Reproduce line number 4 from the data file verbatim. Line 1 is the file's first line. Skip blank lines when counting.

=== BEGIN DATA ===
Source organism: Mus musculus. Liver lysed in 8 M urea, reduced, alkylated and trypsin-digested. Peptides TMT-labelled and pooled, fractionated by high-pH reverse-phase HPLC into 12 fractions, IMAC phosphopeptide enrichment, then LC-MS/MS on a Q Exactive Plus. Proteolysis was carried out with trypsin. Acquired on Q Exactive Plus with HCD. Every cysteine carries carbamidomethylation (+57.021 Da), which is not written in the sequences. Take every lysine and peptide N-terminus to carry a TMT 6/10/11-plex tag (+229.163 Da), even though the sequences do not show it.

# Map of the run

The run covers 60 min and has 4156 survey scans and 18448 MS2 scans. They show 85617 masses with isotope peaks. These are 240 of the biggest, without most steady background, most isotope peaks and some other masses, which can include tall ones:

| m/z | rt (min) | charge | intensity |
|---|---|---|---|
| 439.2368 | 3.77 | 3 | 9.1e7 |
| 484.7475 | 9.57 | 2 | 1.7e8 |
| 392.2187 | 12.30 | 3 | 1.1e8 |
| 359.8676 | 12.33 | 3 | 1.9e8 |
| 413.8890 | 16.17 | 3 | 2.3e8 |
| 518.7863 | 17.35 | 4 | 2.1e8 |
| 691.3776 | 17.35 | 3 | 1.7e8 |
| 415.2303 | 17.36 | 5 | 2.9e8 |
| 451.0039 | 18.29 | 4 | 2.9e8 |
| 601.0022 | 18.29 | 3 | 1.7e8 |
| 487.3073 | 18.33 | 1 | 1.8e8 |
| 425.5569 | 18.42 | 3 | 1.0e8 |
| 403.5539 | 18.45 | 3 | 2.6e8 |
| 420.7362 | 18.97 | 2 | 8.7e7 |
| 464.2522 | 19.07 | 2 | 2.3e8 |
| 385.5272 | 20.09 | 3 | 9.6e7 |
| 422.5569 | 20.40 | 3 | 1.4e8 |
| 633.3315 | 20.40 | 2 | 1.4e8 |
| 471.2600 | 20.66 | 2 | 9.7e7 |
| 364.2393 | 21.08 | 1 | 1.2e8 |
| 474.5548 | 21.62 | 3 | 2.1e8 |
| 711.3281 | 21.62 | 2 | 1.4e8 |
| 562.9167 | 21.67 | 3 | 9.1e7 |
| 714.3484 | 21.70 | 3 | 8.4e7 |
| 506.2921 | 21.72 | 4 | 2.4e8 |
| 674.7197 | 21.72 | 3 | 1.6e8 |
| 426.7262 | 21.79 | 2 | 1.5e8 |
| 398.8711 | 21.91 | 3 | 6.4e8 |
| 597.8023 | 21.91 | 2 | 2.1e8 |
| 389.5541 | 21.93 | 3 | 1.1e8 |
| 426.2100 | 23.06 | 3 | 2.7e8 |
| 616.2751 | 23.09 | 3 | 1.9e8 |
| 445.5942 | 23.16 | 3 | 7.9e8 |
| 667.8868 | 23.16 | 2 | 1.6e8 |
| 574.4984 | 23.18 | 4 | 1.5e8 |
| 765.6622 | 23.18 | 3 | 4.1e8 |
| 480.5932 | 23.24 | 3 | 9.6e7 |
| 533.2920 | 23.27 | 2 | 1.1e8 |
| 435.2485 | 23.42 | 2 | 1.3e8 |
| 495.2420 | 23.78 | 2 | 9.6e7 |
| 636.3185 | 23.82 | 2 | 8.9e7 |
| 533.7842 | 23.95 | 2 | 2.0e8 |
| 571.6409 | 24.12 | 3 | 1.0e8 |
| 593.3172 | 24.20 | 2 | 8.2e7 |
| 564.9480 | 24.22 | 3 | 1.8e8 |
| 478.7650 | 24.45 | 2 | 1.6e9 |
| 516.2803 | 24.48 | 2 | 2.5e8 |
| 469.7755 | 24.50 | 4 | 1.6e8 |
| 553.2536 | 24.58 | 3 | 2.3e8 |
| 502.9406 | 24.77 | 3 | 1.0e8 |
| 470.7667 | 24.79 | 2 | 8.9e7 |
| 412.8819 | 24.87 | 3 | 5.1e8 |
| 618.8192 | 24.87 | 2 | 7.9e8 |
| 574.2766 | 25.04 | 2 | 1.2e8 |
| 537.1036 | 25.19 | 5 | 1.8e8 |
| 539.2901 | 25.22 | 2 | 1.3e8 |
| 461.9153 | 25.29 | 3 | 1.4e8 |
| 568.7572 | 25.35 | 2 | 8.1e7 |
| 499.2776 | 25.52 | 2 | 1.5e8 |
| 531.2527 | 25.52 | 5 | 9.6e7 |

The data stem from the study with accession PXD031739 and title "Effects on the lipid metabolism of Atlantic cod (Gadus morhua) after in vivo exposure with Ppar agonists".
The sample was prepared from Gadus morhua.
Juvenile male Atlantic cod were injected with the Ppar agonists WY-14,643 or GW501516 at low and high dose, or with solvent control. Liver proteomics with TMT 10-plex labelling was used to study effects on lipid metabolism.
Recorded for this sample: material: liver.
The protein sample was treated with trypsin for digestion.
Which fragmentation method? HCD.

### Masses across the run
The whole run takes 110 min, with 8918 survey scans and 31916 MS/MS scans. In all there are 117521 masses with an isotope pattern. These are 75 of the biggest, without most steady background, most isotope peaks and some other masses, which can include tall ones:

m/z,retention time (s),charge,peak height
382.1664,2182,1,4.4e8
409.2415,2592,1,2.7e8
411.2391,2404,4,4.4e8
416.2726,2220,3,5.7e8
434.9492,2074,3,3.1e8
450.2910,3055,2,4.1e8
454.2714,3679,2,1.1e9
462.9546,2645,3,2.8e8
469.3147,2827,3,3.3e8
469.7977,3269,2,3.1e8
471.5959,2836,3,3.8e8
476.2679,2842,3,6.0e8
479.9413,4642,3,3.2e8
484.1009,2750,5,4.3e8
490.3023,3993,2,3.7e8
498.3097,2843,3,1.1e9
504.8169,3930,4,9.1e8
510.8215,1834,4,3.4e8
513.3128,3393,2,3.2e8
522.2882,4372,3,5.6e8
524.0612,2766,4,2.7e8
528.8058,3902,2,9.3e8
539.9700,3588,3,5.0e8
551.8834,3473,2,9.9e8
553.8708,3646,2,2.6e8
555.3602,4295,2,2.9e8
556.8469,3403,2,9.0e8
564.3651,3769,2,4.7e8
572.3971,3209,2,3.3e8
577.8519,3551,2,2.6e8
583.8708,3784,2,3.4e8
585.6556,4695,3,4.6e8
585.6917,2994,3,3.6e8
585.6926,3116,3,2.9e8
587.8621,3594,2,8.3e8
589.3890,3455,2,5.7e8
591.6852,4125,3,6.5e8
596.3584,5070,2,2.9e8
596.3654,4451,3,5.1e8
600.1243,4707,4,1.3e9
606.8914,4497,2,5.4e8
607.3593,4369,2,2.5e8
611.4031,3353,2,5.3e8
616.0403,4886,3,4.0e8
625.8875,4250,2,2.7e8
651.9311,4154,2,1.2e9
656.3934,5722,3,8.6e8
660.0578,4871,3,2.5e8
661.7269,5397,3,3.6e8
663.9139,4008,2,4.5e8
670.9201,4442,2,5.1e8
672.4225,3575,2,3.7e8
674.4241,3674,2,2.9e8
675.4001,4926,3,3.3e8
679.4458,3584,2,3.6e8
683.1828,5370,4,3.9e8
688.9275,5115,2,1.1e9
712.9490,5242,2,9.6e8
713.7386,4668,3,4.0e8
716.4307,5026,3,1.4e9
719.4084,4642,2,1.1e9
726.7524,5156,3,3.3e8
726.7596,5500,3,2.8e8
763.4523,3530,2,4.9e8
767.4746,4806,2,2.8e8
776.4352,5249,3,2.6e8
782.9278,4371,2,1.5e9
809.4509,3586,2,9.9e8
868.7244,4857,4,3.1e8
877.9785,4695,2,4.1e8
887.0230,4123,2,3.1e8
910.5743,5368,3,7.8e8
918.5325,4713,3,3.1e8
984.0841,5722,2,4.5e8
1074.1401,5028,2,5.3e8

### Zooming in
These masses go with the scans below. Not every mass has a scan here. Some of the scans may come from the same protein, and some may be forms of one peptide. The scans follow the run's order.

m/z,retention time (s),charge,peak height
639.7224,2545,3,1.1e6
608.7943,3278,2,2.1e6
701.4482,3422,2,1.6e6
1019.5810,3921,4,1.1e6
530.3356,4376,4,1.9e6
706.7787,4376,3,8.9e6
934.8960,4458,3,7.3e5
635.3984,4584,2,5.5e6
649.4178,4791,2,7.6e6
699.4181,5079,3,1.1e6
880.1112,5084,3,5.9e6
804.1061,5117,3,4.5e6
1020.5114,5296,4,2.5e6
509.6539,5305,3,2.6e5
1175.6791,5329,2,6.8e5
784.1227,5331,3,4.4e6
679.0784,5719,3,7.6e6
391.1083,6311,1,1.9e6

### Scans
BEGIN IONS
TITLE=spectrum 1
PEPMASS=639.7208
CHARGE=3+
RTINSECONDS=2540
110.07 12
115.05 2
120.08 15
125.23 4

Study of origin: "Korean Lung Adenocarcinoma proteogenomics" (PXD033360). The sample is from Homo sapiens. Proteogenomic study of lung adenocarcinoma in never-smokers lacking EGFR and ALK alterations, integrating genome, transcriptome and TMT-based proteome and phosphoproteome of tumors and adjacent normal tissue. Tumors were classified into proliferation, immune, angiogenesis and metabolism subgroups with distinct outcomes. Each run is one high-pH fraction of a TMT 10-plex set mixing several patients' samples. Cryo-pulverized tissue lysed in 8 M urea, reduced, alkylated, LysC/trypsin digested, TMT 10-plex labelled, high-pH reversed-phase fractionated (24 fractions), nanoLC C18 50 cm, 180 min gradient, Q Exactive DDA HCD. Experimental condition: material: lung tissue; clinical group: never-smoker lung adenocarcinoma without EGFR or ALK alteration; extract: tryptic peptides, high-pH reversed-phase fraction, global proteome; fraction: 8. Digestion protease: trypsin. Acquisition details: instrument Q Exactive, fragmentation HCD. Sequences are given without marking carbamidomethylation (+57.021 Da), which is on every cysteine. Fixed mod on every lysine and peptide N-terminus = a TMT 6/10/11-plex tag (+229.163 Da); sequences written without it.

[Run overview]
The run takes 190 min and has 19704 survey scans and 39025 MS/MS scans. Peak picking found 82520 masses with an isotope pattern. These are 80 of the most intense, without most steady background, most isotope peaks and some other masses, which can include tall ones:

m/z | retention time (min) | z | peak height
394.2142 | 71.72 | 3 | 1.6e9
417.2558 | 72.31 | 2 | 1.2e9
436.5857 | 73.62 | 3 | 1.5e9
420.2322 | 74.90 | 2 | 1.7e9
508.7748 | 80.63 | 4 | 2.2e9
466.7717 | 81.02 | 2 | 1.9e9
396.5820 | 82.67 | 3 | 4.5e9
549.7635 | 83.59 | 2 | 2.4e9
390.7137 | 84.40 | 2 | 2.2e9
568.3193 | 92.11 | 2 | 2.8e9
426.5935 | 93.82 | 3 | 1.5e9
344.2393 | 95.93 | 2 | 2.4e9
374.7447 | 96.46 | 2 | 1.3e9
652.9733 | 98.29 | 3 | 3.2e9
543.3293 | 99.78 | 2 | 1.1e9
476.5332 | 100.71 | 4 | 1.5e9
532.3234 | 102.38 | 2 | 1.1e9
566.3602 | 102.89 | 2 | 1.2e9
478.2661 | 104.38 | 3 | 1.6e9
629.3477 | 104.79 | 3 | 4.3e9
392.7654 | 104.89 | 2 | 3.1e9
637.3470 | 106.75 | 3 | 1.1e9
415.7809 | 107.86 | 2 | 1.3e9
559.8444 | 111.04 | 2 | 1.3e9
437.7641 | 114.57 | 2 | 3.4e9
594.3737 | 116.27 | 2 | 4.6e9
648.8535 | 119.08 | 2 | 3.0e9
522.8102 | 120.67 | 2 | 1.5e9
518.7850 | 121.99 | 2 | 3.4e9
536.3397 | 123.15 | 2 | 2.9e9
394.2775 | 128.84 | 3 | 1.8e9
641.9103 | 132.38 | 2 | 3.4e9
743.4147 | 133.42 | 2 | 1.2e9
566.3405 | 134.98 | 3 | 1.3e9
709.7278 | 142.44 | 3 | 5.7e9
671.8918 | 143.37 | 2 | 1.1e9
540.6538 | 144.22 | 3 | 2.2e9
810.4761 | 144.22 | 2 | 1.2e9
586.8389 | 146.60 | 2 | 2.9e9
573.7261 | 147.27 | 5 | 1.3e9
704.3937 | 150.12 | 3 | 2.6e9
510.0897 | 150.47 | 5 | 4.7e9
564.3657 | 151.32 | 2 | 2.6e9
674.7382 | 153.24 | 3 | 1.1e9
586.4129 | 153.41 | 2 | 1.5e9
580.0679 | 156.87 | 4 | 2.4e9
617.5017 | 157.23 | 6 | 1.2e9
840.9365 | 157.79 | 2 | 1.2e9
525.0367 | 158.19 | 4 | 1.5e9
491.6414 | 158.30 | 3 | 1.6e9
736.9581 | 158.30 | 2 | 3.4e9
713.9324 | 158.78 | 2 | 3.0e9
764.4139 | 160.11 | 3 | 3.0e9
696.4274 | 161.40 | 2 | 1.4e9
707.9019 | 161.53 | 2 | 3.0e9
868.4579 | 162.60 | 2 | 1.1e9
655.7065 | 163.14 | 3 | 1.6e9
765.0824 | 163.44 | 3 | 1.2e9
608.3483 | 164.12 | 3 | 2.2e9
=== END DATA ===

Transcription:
| m/z | rt (min) | charge | intensity |